Viewing Creative Writing Choices as a Spectrum, Rather Than “Either-Or”

1285311_direction_signsWhen we talk about writing, there is so much discussion about “This” versus “That.” Today I wanted to get a discussion started about how faulty and how limiting that kind of thought is.

Art is self-expression. Writing is art. And while any kind of art will have natural boundaries and limits built in by its very nature, it’s not always healthy to impose unnecessary boundaries.

There are so many things we talk about as cases of “either-or,” when really, what exists is a spectrum between two things, a spectrum that blends and combines elements of opposing styles to varying degrees as the story, author, and scene dictate.

Think about:

Philosophical fiction versus “Action” fiction

I wrote about this yesterday, in a post that discusses how we approach these two varieties of fiction differently, both as readers and writers.

The thing is, fiction is rarely ever purely philosophical or purely about action, story, and plot. As readers of my last post (rightly) argued in their comments, by the nature of the term “philosophical fiction,” all fiction that tends to be philosophical involves making an argument or developing a philosophy through the use of story. So story factors in to SOME degree, always.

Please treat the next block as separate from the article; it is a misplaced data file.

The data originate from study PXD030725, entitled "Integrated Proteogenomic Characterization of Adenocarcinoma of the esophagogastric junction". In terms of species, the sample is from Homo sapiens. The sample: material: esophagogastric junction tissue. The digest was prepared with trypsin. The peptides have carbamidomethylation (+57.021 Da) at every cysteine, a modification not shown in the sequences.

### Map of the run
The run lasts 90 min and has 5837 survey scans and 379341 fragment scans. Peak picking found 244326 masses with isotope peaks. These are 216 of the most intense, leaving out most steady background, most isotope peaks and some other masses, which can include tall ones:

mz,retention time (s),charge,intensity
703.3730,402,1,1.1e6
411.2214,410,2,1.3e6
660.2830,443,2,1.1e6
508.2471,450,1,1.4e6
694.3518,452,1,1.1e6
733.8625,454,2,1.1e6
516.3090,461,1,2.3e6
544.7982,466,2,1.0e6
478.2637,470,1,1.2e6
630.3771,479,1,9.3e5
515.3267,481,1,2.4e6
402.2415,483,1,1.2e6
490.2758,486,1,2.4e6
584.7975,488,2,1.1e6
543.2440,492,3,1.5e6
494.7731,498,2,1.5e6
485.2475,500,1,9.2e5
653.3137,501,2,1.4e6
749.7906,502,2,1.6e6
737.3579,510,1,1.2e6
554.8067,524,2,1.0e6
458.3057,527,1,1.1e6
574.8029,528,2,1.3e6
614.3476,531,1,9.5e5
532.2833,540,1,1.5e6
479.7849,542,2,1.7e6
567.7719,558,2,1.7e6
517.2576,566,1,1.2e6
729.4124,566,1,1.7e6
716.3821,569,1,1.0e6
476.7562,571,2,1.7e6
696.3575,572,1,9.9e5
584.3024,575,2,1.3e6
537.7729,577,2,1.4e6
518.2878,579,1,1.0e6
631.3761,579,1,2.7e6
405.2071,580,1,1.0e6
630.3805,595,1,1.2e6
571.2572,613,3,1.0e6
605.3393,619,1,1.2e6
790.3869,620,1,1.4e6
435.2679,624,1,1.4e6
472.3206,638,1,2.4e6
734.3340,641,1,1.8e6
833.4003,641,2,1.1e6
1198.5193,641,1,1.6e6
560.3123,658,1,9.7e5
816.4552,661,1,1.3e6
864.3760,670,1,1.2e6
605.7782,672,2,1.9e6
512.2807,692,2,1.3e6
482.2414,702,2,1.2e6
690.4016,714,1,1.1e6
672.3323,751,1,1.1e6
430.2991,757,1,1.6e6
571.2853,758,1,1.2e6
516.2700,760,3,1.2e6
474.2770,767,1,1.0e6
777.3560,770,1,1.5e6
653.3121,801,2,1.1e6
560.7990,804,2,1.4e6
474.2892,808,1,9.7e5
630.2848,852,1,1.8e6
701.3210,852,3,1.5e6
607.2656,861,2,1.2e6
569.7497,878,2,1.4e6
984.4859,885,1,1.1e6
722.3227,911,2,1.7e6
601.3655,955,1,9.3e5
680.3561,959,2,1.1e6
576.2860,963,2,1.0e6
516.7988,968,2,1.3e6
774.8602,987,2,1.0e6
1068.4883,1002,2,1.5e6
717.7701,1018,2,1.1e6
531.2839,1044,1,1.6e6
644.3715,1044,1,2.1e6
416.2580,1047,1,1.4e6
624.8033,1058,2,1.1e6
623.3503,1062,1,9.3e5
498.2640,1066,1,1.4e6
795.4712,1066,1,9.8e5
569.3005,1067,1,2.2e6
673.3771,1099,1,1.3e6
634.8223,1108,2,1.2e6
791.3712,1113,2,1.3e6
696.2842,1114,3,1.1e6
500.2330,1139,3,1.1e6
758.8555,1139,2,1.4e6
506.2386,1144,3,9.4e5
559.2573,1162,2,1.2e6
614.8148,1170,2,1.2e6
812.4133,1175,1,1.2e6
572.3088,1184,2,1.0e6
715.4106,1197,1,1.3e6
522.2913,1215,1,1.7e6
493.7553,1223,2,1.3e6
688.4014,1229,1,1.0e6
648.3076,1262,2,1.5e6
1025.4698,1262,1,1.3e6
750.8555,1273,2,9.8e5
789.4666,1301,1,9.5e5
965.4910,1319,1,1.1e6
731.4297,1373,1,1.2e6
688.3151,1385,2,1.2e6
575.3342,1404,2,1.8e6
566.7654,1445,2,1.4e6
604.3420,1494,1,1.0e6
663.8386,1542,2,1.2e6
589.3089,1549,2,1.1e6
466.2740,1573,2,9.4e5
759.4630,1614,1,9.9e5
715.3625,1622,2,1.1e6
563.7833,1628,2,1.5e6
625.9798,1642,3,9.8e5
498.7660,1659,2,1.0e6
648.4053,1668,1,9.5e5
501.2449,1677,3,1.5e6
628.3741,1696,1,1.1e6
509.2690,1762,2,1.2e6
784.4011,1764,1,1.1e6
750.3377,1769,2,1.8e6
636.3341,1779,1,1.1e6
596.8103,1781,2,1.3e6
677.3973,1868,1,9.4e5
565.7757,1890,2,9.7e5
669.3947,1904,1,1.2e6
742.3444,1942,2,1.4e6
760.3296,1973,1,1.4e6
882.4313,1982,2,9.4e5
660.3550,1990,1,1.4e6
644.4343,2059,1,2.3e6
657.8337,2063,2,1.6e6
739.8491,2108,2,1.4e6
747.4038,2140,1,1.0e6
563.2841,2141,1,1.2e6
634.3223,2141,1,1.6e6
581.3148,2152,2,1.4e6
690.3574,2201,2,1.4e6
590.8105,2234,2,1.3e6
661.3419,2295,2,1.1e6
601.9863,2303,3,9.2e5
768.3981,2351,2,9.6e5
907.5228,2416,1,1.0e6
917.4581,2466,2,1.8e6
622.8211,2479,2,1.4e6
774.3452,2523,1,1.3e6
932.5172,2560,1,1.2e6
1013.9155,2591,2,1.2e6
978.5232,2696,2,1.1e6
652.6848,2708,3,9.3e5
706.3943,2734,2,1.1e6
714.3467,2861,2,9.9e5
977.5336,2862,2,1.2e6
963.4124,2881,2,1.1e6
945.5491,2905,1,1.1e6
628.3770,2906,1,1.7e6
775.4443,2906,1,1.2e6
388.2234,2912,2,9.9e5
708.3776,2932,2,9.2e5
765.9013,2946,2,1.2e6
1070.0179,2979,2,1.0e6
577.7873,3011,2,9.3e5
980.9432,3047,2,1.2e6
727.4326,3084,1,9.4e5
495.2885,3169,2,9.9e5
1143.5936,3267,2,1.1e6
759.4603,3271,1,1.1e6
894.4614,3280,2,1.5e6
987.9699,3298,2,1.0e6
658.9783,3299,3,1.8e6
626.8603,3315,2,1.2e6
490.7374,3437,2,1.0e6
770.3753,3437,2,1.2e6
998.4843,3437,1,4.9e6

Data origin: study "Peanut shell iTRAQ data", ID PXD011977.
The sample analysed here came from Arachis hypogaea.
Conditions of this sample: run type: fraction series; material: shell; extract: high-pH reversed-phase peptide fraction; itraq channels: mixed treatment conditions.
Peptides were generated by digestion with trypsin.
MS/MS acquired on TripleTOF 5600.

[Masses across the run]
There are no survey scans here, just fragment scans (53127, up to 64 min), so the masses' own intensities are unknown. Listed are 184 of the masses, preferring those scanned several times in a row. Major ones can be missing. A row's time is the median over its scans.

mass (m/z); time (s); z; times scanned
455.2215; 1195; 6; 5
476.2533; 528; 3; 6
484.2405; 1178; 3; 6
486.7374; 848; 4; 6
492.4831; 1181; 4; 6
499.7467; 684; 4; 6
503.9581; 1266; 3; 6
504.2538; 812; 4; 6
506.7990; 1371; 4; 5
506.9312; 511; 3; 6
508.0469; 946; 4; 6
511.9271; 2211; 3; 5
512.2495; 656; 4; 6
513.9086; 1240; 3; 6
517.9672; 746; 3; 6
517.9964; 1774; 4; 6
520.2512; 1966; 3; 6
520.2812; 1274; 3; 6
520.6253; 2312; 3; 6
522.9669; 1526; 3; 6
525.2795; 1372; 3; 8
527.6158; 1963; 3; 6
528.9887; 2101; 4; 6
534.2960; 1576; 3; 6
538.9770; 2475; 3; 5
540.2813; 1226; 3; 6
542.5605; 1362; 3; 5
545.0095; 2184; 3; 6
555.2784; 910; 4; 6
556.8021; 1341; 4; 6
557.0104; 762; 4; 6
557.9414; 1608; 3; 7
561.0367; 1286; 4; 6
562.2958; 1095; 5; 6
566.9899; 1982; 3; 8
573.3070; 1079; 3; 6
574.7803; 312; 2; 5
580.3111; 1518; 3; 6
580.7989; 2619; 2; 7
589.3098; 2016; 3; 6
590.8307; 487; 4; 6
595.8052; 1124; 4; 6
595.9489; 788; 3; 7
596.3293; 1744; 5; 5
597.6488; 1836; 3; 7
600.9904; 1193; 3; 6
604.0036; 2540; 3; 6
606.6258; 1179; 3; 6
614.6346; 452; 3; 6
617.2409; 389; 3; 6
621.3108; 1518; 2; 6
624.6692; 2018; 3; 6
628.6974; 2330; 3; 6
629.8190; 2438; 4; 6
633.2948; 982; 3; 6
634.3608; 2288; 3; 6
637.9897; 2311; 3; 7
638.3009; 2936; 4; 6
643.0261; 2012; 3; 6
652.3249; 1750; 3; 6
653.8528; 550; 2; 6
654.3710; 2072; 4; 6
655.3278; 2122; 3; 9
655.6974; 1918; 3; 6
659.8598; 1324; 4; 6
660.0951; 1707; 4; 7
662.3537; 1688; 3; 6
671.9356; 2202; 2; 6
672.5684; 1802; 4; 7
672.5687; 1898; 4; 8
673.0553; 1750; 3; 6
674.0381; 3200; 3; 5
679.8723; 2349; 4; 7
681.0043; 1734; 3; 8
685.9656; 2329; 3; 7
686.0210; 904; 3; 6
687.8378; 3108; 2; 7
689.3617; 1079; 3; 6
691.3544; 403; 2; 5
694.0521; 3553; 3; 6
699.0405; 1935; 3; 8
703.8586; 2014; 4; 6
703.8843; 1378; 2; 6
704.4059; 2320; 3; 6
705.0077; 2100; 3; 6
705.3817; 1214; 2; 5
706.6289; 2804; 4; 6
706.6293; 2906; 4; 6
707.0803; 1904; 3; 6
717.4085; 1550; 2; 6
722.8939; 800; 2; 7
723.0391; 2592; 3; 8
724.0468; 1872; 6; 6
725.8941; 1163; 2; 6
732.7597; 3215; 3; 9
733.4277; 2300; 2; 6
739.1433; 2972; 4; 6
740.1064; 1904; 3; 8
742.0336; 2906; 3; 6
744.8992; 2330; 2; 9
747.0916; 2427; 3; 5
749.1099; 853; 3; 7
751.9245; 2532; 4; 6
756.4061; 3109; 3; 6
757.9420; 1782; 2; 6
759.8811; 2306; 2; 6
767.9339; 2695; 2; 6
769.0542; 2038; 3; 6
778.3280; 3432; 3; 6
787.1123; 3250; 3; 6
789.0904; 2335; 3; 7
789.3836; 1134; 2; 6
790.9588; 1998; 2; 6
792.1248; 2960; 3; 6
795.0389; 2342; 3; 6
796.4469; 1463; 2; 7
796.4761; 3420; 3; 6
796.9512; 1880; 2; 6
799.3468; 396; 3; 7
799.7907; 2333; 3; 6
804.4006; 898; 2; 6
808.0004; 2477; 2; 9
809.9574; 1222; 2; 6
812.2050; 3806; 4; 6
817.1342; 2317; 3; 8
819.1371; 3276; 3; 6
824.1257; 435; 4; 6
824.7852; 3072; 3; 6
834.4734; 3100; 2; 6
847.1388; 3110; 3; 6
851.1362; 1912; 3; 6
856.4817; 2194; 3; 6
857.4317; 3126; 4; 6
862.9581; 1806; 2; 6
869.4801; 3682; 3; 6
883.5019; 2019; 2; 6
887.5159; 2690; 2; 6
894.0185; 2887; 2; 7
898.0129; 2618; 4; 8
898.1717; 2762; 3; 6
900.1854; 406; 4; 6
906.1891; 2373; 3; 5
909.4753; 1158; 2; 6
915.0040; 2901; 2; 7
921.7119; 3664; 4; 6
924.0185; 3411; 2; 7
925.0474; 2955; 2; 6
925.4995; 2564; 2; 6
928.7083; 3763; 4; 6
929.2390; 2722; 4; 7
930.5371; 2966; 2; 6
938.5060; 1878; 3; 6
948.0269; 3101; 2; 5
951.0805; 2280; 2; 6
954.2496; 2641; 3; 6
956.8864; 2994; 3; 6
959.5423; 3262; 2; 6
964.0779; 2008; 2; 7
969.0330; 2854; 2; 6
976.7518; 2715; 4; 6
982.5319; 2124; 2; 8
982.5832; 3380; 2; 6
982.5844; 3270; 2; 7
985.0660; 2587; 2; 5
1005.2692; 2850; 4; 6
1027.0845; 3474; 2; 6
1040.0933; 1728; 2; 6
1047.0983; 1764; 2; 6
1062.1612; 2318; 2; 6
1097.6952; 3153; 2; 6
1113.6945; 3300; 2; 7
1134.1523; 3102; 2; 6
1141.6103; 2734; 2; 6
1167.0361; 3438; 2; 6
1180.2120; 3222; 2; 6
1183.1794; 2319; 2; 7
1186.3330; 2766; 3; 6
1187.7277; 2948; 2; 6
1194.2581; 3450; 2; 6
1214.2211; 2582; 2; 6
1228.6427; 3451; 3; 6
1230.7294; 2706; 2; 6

A story can be philosophical to a great degree and still be an engaging, action-packed story. Philosophical fiction doesn’t have to be two characters discussing the merits of adopting the Catholic worldview versus the materialist world-view, for instance, though I suppose it could be.

Even Chesterton’s “The Ball and the Cross,” which has some scenes that could be described exactly as I note above, has a story attached. Heck, there are scenes where the major two characters–the Catholic and the Atheist–both dream that they are “rescued” from an asylum by Satan (whom they don’t recognize at first) and with whom they debate in an air-machine, both refuting the arguments he makes and ultimate deciding to jump out, quite possibly to their deaths, rather than keep on with him.

That is STORY and PLOT attached to philosophy. I was so gripped: was this just a dream, or was it real? Would they really die? Would this experience convert the Atheist when all said and done?

The opposite also holds true: even the most “storied” of stories make a point about life. They argue something. They present some things as good and favorable, and others as worthy of disdain or rejection.

If you are interested in reading about the moral obligation of the author–about the idea that all fiction, all stories, are in essence philosophical and have a moral weight attached to them–I’d direct you to Wayne Booth’s “The Rhetoric of Fiction.” I read this book in grad school. It is really eye-opening.

Don’t get the impression that Booth is preachy. He is not, at all. In fact, I have no idea what philosophies of life he held or what his religious beliefs, or lack thereof, were. This is not a religious book.